Dr. Anna Banerji

Dr. Anna Banerji

Dr. Anna Banerji
Paediatric infectious, tropical disease specialist and global health specialist
Director of Global and Indigenous Health at Continuing Professional Development, Faculty of Medicine, University of Toronto

Dr. Anna Banerji has dedicated her life’s work as a physician and researcher to maintaining, protecting and promoting the health and well-being of Indigenous children and youth.

Dr. Banerji bases her work, education and research in a framework that honours and respects human rights, and promotes reconciliation. She engages local communities in her research, and partners with community health workers and local people in translating her findings into public health strategies that address community health concerns.

For more than two decades, Dr. Banerji investigated lower respiratory tract infections in Inuit children. Her ground-breaking research on the causes of LRTIs has led to increased awareness of the public health risks for LRTI and has resulted in changes to the Canadian Paediatric Society guidelines for the prevention of respiratory syncytial virus in the Inuit. Dr. Banerji continues to advocate for the urgent implementation of strong and directed programs of care in the North.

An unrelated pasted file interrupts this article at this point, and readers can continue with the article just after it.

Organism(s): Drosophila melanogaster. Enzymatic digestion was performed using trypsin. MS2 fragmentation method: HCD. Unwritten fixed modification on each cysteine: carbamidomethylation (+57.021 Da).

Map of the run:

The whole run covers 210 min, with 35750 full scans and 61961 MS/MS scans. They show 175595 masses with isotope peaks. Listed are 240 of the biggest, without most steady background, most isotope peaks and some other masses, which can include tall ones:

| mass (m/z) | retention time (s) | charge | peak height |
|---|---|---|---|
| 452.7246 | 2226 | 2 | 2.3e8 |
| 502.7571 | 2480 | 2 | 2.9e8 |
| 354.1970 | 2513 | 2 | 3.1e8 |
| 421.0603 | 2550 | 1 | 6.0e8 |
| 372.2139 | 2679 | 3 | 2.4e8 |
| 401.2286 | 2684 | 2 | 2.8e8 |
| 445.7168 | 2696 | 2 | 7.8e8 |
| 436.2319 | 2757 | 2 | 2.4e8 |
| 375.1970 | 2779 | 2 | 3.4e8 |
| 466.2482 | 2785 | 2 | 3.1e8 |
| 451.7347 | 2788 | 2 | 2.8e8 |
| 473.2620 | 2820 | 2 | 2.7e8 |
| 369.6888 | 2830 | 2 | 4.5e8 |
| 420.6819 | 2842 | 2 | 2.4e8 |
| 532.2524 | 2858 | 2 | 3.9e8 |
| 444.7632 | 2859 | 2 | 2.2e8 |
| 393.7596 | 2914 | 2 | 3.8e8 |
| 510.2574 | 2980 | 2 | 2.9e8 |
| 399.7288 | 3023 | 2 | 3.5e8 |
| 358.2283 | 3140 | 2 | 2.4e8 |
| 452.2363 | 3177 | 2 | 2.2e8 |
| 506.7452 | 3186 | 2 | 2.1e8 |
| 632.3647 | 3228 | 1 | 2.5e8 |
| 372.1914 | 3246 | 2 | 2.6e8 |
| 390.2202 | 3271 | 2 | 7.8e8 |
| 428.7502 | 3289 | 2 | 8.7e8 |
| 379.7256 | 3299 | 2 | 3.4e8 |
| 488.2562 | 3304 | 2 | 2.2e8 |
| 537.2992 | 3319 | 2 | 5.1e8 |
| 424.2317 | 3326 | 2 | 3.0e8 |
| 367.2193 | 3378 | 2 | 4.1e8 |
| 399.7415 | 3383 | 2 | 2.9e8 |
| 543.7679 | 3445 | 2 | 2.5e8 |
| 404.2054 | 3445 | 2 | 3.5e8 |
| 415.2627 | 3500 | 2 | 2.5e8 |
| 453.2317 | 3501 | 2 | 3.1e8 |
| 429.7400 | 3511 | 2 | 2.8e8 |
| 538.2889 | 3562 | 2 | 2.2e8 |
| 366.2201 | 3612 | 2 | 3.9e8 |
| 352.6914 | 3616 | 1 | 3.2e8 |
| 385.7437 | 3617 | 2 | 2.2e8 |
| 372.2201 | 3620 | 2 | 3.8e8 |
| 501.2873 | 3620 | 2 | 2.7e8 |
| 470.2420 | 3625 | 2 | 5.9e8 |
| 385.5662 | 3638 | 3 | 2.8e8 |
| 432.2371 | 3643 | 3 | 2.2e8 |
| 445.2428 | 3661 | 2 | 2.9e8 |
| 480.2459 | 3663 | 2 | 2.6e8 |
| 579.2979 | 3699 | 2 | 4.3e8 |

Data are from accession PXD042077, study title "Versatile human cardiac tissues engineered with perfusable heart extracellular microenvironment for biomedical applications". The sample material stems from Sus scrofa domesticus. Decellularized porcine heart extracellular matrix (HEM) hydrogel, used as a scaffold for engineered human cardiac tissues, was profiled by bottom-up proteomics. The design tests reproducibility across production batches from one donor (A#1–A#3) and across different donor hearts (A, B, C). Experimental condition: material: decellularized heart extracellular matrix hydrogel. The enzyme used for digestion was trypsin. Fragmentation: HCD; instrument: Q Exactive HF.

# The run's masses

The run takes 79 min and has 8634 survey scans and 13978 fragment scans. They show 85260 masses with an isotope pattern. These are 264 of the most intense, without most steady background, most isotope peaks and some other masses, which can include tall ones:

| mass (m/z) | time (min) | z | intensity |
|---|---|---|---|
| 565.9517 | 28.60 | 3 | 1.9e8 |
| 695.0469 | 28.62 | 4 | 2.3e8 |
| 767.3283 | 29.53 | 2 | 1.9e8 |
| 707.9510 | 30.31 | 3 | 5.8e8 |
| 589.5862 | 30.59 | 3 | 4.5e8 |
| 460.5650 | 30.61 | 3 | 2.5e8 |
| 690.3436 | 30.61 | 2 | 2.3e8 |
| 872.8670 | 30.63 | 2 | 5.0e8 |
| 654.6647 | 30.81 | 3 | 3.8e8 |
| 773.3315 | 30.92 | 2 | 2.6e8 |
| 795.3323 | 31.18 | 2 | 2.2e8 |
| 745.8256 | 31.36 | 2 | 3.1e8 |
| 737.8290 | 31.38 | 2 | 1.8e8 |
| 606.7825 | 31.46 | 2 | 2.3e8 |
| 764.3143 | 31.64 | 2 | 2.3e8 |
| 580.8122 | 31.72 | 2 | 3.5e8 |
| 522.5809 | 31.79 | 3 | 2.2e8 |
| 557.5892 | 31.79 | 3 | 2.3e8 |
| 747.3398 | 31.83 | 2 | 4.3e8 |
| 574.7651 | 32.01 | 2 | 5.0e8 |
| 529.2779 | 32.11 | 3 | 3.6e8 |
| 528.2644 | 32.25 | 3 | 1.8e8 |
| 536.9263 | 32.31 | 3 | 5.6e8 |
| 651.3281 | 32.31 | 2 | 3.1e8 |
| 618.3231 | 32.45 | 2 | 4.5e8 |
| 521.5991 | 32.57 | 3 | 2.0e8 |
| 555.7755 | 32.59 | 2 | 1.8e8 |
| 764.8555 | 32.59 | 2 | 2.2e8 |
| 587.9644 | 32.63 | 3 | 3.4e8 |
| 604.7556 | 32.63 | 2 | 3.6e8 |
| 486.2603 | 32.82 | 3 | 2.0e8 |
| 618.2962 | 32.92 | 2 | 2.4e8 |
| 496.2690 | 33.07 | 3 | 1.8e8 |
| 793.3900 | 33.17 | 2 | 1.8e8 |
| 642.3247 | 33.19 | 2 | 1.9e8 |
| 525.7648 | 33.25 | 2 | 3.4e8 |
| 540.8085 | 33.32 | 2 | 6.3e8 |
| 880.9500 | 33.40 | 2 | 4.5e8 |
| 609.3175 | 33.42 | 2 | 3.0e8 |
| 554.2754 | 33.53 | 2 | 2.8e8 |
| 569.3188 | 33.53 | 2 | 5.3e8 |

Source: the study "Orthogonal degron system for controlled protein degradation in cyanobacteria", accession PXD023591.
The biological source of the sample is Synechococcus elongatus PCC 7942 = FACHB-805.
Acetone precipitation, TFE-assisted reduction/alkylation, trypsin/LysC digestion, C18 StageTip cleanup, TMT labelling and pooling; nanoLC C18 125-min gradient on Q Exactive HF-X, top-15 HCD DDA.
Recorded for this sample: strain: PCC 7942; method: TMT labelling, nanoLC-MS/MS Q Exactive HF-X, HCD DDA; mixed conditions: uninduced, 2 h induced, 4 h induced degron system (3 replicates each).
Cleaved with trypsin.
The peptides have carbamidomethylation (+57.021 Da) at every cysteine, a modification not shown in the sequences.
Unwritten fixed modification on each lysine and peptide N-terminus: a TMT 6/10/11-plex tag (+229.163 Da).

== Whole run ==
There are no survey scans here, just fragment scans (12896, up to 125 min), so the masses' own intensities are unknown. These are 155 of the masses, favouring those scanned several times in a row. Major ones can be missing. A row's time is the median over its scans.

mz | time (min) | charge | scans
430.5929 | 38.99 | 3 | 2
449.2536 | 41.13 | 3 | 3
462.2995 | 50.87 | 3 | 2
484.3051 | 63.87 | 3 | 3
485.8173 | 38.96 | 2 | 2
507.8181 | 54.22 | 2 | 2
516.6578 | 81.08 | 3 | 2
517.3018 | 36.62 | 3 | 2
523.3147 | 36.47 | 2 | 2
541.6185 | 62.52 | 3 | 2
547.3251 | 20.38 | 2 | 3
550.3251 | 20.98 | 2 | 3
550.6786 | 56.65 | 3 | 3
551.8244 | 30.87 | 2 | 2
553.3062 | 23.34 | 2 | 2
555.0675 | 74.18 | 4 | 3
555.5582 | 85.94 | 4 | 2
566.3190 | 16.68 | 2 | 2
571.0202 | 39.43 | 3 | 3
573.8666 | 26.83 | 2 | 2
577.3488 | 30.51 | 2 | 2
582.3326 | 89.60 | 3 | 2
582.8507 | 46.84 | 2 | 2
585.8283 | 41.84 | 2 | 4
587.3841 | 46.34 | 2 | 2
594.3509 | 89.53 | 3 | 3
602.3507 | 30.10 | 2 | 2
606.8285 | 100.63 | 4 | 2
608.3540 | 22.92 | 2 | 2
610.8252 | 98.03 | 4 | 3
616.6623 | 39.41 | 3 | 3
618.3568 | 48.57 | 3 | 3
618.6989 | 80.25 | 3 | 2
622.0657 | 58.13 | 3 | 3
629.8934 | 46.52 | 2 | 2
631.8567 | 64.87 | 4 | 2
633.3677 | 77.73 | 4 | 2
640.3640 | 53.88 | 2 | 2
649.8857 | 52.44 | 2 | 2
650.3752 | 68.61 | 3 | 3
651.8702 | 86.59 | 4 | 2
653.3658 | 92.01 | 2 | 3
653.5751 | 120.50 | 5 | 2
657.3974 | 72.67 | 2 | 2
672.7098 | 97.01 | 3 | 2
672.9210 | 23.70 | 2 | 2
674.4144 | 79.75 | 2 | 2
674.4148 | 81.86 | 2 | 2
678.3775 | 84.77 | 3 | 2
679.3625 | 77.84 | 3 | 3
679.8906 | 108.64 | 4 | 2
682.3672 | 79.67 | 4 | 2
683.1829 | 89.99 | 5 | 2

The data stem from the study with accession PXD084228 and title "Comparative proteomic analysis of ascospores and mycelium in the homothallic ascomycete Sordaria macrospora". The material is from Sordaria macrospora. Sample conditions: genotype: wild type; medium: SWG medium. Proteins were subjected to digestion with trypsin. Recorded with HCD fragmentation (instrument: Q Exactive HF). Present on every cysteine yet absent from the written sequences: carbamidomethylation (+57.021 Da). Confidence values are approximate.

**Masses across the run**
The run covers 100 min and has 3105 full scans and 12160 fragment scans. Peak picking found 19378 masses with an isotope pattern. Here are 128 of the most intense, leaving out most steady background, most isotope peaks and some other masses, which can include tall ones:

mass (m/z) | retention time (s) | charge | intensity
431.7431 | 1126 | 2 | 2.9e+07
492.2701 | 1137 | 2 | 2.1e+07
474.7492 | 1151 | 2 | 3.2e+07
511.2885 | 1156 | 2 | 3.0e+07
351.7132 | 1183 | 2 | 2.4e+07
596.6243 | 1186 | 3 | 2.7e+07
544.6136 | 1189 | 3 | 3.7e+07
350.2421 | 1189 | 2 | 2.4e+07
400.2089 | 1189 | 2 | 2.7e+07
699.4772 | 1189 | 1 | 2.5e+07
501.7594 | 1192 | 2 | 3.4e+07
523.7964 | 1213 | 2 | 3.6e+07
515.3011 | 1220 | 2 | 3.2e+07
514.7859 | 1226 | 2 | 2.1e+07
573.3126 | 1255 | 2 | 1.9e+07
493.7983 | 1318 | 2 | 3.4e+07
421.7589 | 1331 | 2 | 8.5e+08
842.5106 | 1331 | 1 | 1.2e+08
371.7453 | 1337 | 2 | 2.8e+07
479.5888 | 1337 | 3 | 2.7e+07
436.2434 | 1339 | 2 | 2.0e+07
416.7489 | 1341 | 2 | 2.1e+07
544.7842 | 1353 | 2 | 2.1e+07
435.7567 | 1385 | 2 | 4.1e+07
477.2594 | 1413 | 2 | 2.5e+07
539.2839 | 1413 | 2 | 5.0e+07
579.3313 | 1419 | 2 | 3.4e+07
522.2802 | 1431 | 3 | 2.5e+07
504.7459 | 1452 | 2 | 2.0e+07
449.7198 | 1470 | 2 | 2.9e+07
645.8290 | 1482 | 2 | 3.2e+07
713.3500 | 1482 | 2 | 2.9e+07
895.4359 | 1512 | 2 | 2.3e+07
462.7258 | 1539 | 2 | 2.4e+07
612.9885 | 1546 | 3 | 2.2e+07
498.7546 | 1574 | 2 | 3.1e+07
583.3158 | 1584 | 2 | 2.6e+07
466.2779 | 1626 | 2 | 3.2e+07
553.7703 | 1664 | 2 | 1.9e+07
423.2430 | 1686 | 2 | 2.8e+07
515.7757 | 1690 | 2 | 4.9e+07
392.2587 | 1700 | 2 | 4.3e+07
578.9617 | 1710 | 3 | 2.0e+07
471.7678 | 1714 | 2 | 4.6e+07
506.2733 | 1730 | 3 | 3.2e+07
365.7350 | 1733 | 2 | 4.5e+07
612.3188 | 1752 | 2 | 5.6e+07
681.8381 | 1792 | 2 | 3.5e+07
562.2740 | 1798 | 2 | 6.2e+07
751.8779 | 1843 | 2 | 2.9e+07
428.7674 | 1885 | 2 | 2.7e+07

In addition to her research and work with communities, Dr. Banerji is helping to improve the lives of Indigenous children and youth by changing the way health professionals think about and work with Indigenous clients and communities towards better health outcomes. To challenge health inequities facing Indigenous communities, and to improve the cultural sensitivity of medical professionals, Dr. Banerji created the Indigenous Health Conference. The 2016 conference focuses on health and reconciliation, and features talks by Chief Wilton Littlechild, Dr. Evan Adams, Cindy Blackstock and David Suzuki, among others. She has also developed and delivered courses on the social determinants of health.

As we move into an era of reconciliation, there is great need for health professionals to practice cultural safety, and to understand and work to address the structural determinants of Indigenous health. Dr. Banerji’s commitment to research in Indigenous child health, and leadership in knowledge exchange within and beyond the academic community help address this need.

With this honourable mention, the P.H. Bryce Award Committee offers its sincere appreciation for her outstanding contributions to improving the health and well-being of First Nations, Métis, and Inuit children and youth.